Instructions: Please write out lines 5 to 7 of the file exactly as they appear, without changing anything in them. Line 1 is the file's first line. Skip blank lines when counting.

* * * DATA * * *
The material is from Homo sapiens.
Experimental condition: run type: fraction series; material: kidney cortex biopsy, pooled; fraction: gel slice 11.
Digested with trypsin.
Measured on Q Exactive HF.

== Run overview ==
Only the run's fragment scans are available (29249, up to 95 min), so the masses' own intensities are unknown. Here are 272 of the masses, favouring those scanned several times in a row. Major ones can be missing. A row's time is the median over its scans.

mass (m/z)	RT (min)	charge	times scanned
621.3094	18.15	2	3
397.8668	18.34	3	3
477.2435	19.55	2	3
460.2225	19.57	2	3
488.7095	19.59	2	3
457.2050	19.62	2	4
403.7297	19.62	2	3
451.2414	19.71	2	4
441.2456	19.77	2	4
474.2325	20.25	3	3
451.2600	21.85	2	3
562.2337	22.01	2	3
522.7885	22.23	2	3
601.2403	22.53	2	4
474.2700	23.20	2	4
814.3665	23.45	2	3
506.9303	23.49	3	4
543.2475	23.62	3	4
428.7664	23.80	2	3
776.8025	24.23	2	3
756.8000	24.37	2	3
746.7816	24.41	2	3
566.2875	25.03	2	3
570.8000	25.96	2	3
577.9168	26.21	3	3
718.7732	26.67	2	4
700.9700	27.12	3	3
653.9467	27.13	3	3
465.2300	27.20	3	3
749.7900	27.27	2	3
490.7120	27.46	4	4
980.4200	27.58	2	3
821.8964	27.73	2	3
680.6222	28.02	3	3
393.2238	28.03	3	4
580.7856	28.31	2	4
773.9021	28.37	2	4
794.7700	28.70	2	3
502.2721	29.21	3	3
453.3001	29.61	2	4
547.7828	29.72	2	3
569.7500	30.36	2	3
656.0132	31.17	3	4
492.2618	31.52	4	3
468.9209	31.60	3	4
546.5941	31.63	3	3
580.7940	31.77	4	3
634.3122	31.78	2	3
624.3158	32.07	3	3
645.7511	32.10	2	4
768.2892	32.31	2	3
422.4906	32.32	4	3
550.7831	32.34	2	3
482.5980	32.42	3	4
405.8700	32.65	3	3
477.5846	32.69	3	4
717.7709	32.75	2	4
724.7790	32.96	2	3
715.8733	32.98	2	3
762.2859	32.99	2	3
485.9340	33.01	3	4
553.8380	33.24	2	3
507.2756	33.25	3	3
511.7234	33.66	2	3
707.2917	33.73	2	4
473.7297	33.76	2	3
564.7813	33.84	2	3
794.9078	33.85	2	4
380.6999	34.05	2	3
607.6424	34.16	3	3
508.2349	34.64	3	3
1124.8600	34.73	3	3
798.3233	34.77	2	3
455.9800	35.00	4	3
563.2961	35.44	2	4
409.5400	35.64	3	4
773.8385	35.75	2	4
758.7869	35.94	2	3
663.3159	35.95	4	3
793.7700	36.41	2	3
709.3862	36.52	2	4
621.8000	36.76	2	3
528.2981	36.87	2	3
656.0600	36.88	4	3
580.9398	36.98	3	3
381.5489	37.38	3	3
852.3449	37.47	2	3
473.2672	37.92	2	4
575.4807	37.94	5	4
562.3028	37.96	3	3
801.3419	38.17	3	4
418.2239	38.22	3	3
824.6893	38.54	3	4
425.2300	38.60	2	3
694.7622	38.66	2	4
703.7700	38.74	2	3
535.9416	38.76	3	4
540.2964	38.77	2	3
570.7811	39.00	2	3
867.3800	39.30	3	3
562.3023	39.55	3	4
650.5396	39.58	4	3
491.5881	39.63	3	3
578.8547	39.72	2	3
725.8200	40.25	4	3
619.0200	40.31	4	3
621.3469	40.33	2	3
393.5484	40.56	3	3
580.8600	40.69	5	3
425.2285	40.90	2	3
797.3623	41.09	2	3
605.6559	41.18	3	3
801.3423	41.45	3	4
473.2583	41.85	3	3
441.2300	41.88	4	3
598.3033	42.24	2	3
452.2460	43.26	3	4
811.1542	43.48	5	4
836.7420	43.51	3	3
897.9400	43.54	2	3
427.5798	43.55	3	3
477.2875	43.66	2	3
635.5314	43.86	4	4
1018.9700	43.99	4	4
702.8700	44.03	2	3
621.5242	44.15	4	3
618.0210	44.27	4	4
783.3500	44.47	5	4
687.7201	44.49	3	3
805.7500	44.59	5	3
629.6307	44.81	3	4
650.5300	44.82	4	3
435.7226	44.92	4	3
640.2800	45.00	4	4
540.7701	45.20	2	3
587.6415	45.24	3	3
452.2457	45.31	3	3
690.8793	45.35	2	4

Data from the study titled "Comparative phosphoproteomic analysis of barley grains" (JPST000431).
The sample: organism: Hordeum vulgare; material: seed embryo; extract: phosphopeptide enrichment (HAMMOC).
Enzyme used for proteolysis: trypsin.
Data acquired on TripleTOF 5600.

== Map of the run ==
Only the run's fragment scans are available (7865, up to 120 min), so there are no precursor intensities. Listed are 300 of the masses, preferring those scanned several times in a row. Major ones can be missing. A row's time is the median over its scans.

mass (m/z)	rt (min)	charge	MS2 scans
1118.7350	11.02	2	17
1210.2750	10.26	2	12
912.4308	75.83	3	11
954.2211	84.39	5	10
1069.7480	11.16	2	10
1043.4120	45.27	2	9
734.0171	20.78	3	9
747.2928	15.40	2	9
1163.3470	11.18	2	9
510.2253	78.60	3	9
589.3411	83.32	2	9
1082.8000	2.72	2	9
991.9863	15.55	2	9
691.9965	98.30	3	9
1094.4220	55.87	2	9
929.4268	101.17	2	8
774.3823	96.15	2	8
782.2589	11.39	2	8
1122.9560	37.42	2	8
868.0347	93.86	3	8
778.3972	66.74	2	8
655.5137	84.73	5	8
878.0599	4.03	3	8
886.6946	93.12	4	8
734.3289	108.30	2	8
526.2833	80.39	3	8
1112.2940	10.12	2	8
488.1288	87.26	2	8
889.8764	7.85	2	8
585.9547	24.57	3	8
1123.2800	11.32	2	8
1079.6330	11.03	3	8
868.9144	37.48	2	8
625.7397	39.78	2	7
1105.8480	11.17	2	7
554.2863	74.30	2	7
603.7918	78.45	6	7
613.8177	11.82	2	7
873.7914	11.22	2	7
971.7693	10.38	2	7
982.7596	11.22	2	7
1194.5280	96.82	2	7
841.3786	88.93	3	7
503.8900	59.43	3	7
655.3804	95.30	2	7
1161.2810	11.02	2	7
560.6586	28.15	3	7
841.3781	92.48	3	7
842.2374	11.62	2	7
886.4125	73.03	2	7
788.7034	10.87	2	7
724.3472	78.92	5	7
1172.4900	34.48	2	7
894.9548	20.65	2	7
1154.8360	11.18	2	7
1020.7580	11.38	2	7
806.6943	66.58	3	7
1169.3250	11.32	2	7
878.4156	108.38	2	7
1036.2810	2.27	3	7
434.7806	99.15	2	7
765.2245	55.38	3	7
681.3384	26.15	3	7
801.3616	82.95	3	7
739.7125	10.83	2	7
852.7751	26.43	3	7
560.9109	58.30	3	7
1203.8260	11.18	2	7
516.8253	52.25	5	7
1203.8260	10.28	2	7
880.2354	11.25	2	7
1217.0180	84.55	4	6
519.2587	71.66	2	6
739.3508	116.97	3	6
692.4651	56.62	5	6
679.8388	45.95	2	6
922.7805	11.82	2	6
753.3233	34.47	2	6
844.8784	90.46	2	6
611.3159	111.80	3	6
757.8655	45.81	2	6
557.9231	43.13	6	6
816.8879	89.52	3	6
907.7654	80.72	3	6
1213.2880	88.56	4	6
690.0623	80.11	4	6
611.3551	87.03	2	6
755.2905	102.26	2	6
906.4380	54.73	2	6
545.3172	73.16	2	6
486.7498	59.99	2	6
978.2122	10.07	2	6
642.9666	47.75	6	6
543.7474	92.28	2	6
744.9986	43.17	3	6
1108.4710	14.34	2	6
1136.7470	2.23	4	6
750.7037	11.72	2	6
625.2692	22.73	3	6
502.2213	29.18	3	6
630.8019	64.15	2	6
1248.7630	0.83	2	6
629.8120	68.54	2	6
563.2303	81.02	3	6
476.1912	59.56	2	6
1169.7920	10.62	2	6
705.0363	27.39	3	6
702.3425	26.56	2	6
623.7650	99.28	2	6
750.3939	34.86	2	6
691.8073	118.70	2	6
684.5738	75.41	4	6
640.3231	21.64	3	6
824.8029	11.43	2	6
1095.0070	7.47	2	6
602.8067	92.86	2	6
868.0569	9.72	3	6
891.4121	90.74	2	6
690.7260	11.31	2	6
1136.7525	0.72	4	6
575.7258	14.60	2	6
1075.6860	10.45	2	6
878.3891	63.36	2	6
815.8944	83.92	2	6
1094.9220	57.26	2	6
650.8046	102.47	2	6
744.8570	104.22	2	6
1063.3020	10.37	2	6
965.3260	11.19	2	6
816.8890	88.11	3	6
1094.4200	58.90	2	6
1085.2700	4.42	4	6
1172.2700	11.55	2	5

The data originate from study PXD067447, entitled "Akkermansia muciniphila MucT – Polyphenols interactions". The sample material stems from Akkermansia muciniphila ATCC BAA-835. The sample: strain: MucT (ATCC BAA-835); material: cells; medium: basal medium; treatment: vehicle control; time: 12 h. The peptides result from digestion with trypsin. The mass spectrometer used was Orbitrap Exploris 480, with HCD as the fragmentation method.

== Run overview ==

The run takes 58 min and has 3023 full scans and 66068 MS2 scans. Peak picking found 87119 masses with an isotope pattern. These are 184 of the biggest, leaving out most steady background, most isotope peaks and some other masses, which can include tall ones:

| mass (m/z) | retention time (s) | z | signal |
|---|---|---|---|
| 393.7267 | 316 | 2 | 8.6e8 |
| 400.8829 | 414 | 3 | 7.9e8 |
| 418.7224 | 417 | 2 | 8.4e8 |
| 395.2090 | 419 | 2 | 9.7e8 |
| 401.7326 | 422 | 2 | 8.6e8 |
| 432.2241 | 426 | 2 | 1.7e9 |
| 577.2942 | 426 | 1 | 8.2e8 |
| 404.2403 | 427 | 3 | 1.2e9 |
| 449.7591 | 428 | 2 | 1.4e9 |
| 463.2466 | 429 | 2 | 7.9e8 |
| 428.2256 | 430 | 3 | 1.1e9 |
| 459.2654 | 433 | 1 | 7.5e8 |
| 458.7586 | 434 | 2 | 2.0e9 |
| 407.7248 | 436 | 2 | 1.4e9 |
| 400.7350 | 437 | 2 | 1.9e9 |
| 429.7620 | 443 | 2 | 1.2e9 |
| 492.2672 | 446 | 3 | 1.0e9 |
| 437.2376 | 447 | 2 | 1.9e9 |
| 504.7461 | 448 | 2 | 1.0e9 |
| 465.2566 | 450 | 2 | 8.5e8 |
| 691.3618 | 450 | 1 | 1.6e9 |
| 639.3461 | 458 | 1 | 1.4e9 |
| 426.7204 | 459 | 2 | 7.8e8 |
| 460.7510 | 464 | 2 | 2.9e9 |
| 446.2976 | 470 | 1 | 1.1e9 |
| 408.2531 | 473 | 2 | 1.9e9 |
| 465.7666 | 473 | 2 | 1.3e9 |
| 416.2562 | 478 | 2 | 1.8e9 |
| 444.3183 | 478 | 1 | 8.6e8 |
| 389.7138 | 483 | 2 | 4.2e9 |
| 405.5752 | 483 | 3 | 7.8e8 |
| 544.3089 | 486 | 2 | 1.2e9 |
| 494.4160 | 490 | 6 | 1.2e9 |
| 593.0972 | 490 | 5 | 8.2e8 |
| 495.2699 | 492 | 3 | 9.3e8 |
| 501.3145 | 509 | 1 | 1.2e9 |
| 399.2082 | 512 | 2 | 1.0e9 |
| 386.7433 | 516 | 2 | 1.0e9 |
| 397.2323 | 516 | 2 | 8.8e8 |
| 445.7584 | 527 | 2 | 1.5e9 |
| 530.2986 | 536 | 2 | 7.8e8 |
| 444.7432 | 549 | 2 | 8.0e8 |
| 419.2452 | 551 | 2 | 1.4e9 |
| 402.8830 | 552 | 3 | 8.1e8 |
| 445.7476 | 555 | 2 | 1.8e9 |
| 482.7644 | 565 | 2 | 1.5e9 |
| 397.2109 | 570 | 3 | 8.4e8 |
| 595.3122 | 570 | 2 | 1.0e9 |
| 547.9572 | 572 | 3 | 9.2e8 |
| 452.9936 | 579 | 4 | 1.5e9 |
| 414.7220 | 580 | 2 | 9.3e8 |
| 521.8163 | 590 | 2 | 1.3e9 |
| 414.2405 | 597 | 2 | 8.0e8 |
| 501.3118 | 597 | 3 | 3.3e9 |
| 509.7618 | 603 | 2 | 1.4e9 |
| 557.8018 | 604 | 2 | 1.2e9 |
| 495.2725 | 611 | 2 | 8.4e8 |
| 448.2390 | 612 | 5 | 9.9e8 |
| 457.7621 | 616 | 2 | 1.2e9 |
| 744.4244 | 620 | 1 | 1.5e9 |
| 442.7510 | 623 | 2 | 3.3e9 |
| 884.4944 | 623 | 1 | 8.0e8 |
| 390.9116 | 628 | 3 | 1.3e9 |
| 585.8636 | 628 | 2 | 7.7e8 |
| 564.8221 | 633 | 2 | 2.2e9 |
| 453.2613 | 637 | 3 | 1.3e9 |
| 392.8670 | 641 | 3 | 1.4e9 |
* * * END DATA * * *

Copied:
== Run overview ==
Only the run's fragment scans are available (29249, up to 95 min), so the masses' own intensities are unknown. Here are 272 of the masses, favouring those scanned several times in a row. Major ones can be missing. A row's time is the median over its scans.

mass (m/z)	RT (min)	charge	times scanned